Aexos, a Canadian startup founded by two athletes, spent three years working on HALO and even hired a ballistics testing facility to verify its performance. HALO is as fashionable as your average compression shirt, but under the ‘hood’ it’s been specially engineered to minimize the risk of whiplash. Whiplash occurs when a sudden blow to the head makes it jerk either forward or backward; the accompanying impact force can tear muscles in the neck, and concussion often follows. Helmets don’t always prevent concussion because heavy forces can result in rotational movements of the brain and harm nerve tissue, however, HALO could be a game-changer because of its composition.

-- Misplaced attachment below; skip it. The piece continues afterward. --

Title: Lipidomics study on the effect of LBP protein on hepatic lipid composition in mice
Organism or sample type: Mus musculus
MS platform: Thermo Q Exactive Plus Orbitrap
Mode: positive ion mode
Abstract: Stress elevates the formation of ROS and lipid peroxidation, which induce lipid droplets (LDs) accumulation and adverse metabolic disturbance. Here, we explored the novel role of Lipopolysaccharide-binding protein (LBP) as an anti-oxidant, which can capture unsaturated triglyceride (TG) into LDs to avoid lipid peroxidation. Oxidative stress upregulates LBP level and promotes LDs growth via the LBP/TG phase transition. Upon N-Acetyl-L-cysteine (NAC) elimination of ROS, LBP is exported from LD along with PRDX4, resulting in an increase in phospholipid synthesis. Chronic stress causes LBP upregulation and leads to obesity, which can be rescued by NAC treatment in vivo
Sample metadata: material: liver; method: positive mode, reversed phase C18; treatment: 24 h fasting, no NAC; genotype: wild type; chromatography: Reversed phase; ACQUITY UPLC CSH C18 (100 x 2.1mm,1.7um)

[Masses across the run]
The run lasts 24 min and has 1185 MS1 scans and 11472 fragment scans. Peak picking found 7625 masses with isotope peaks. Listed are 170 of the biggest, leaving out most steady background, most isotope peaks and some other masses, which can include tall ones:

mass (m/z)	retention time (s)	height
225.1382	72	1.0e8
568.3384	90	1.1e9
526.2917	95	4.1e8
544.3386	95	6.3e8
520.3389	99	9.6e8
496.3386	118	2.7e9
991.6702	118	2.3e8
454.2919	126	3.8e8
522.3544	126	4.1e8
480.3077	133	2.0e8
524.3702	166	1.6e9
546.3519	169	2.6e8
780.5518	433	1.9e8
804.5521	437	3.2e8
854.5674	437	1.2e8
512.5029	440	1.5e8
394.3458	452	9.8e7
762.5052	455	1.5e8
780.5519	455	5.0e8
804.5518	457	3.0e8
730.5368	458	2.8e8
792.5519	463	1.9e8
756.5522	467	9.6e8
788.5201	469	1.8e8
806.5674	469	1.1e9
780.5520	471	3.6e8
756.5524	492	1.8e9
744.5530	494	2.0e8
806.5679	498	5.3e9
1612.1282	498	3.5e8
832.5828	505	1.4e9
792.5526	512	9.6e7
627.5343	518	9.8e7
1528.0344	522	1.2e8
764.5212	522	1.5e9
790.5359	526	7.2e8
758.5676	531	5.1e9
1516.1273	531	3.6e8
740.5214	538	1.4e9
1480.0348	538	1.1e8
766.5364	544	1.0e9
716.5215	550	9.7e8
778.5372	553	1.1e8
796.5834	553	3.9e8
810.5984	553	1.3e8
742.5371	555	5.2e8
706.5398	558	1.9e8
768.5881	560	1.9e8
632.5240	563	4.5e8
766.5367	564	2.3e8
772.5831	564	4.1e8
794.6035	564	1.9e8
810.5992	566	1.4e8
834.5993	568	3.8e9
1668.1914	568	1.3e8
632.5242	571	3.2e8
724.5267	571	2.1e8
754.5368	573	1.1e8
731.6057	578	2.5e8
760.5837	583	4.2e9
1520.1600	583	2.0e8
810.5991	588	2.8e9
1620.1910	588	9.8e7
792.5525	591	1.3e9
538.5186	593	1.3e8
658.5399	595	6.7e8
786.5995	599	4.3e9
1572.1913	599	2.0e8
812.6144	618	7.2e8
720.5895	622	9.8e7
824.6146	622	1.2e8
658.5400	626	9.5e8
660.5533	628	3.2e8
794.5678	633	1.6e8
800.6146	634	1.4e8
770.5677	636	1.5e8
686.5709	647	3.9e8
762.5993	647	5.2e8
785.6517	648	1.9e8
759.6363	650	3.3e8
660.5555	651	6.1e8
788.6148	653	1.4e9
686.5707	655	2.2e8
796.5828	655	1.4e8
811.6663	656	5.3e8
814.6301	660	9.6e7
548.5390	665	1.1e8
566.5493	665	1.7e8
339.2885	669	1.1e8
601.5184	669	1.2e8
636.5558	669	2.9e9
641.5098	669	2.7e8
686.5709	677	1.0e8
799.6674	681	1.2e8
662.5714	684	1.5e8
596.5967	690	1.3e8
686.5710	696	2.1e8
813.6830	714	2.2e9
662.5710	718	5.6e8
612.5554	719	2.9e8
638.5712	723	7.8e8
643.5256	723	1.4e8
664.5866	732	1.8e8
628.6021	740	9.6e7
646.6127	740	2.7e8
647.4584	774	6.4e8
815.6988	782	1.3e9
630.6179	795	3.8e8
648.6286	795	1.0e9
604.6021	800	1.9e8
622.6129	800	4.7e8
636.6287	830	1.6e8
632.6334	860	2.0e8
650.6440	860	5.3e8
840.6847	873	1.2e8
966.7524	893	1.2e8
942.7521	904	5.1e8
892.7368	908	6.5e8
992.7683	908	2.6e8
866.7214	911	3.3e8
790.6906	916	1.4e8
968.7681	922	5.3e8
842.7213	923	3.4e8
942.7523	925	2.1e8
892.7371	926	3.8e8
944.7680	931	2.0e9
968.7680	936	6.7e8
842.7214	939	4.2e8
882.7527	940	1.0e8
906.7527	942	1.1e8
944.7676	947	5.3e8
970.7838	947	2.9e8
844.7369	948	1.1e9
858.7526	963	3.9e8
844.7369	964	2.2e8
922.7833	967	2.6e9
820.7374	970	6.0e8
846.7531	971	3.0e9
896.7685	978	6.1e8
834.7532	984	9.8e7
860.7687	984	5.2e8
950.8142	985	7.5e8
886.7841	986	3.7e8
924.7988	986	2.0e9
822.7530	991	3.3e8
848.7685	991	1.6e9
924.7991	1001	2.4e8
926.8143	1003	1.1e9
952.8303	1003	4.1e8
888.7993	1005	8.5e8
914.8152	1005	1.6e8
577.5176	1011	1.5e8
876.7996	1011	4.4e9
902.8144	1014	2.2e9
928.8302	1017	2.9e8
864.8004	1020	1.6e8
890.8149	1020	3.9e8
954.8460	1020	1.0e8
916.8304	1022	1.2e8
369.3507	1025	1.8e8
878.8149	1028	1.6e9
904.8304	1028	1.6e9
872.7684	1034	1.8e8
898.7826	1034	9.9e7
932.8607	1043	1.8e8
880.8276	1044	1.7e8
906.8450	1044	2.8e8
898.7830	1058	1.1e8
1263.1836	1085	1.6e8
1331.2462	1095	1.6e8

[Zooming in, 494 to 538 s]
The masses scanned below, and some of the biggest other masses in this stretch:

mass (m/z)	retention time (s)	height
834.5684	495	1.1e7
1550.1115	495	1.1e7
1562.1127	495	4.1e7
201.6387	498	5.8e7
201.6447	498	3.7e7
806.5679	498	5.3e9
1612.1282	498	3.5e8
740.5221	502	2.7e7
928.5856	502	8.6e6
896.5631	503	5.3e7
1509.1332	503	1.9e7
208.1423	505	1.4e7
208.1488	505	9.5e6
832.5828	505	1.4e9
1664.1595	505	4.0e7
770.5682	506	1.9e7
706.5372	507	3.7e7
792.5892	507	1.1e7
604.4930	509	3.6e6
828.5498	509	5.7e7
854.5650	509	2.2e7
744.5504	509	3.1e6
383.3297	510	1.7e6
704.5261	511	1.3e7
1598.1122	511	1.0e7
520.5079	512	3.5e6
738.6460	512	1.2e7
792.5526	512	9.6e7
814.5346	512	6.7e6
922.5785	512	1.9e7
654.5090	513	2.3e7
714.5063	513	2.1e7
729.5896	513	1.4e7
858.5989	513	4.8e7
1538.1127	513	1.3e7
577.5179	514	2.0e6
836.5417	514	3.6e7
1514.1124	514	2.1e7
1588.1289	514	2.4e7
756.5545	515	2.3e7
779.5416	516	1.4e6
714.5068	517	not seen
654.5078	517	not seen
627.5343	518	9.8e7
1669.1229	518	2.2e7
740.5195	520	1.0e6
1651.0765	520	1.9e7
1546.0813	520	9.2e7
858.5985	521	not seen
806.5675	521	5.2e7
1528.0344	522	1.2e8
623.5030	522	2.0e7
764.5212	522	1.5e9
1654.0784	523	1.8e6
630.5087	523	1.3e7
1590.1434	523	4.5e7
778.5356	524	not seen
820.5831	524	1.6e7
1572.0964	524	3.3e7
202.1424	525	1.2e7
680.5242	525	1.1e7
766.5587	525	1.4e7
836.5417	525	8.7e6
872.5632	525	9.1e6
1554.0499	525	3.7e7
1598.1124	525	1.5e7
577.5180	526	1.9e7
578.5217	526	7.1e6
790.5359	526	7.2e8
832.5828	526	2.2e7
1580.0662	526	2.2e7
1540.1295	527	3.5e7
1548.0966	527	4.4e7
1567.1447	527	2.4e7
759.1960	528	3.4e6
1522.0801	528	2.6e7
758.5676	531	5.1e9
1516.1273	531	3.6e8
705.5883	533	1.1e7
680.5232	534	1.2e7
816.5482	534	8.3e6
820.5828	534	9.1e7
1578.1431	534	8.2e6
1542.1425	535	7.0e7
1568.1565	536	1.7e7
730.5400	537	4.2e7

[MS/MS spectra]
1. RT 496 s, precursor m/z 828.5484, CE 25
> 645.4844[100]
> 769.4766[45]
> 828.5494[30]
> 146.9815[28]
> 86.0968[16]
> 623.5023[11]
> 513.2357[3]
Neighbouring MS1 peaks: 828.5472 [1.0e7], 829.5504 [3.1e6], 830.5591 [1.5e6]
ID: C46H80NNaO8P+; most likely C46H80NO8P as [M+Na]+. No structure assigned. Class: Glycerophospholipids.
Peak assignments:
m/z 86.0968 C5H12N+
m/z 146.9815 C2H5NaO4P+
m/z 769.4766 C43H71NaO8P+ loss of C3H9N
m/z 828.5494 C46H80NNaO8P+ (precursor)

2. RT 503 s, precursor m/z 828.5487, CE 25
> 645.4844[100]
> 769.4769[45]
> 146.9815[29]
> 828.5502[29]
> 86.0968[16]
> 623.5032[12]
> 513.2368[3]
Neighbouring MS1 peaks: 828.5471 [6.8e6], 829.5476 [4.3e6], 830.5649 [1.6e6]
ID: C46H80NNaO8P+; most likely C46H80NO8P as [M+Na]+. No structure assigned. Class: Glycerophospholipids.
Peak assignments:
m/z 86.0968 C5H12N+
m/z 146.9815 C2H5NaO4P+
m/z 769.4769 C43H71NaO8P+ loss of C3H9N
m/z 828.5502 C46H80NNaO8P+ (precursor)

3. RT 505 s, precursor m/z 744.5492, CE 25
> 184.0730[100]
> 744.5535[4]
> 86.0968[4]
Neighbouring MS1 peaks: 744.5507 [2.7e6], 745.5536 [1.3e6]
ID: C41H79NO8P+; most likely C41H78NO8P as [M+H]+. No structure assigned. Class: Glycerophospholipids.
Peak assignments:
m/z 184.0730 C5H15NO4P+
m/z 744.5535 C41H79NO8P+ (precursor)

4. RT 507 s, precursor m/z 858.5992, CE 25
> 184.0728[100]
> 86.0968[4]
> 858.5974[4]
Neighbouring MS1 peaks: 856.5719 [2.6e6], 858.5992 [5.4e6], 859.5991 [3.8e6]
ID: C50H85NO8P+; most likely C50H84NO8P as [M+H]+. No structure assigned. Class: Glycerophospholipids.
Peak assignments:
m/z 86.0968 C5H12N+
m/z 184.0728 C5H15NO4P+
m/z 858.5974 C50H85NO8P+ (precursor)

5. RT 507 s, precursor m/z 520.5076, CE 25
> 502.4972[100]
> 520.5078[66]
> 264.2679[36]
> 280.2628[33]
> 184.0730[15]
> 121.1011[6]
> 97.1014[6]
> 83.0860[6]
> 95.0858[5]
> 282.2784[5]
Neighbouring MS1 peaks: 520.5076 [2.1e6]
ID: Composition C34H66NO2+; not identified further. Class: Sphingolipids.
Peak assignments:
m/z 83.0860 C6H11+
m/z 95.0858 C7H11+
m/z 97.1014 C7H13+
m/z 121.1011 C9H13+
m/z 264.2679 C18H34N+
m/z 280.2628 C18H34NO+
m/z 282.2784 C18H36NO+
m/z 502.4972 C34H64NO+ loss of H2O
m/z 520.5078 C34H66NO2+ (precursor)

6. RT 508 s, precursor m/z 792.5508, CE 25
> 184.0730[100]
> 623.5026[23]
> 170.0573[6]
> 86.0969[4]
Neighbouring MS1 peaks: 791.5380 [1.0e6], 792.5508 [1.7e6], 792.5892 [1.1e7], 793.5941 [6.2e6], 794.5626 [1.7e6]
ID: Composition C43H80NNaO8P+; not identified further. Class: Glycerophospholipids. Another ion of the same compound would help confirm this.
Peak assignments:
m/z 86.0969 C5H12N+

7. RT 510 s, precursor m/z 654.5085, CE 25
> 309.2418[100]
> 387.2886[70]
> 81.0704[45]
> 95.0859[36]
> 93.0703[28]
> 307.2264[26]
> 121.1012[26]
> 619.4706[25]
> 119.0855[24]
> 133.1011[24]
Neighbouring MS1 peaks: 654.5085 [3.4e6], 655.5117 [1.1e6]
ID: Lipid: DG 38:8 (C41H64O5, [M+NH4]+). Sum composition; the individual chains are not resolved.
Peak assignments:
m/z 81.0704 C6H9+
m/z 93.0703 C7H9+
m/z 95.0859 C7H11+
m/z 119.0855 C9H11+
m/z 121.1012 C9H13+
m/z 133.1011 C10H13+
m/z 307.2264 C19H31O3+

It’s made of a rate-responsive polymer that becomes rigid whenever the head moves abruptly, and according to Aexos, this would mitigate the stress and fatigue an athlete might typically experience. HALO offers protection in three main ways: neck support, postural support for the upper body, and the reduction of head movement by a significant margin — Aexos claims up to 46 percent. The complete prevention of injuries might not be possible, but HALO could serve as an additional defensive layer for players. It’s already received official endorsement from Safe 4 Sports, a prevention program that promotes safe play in sports.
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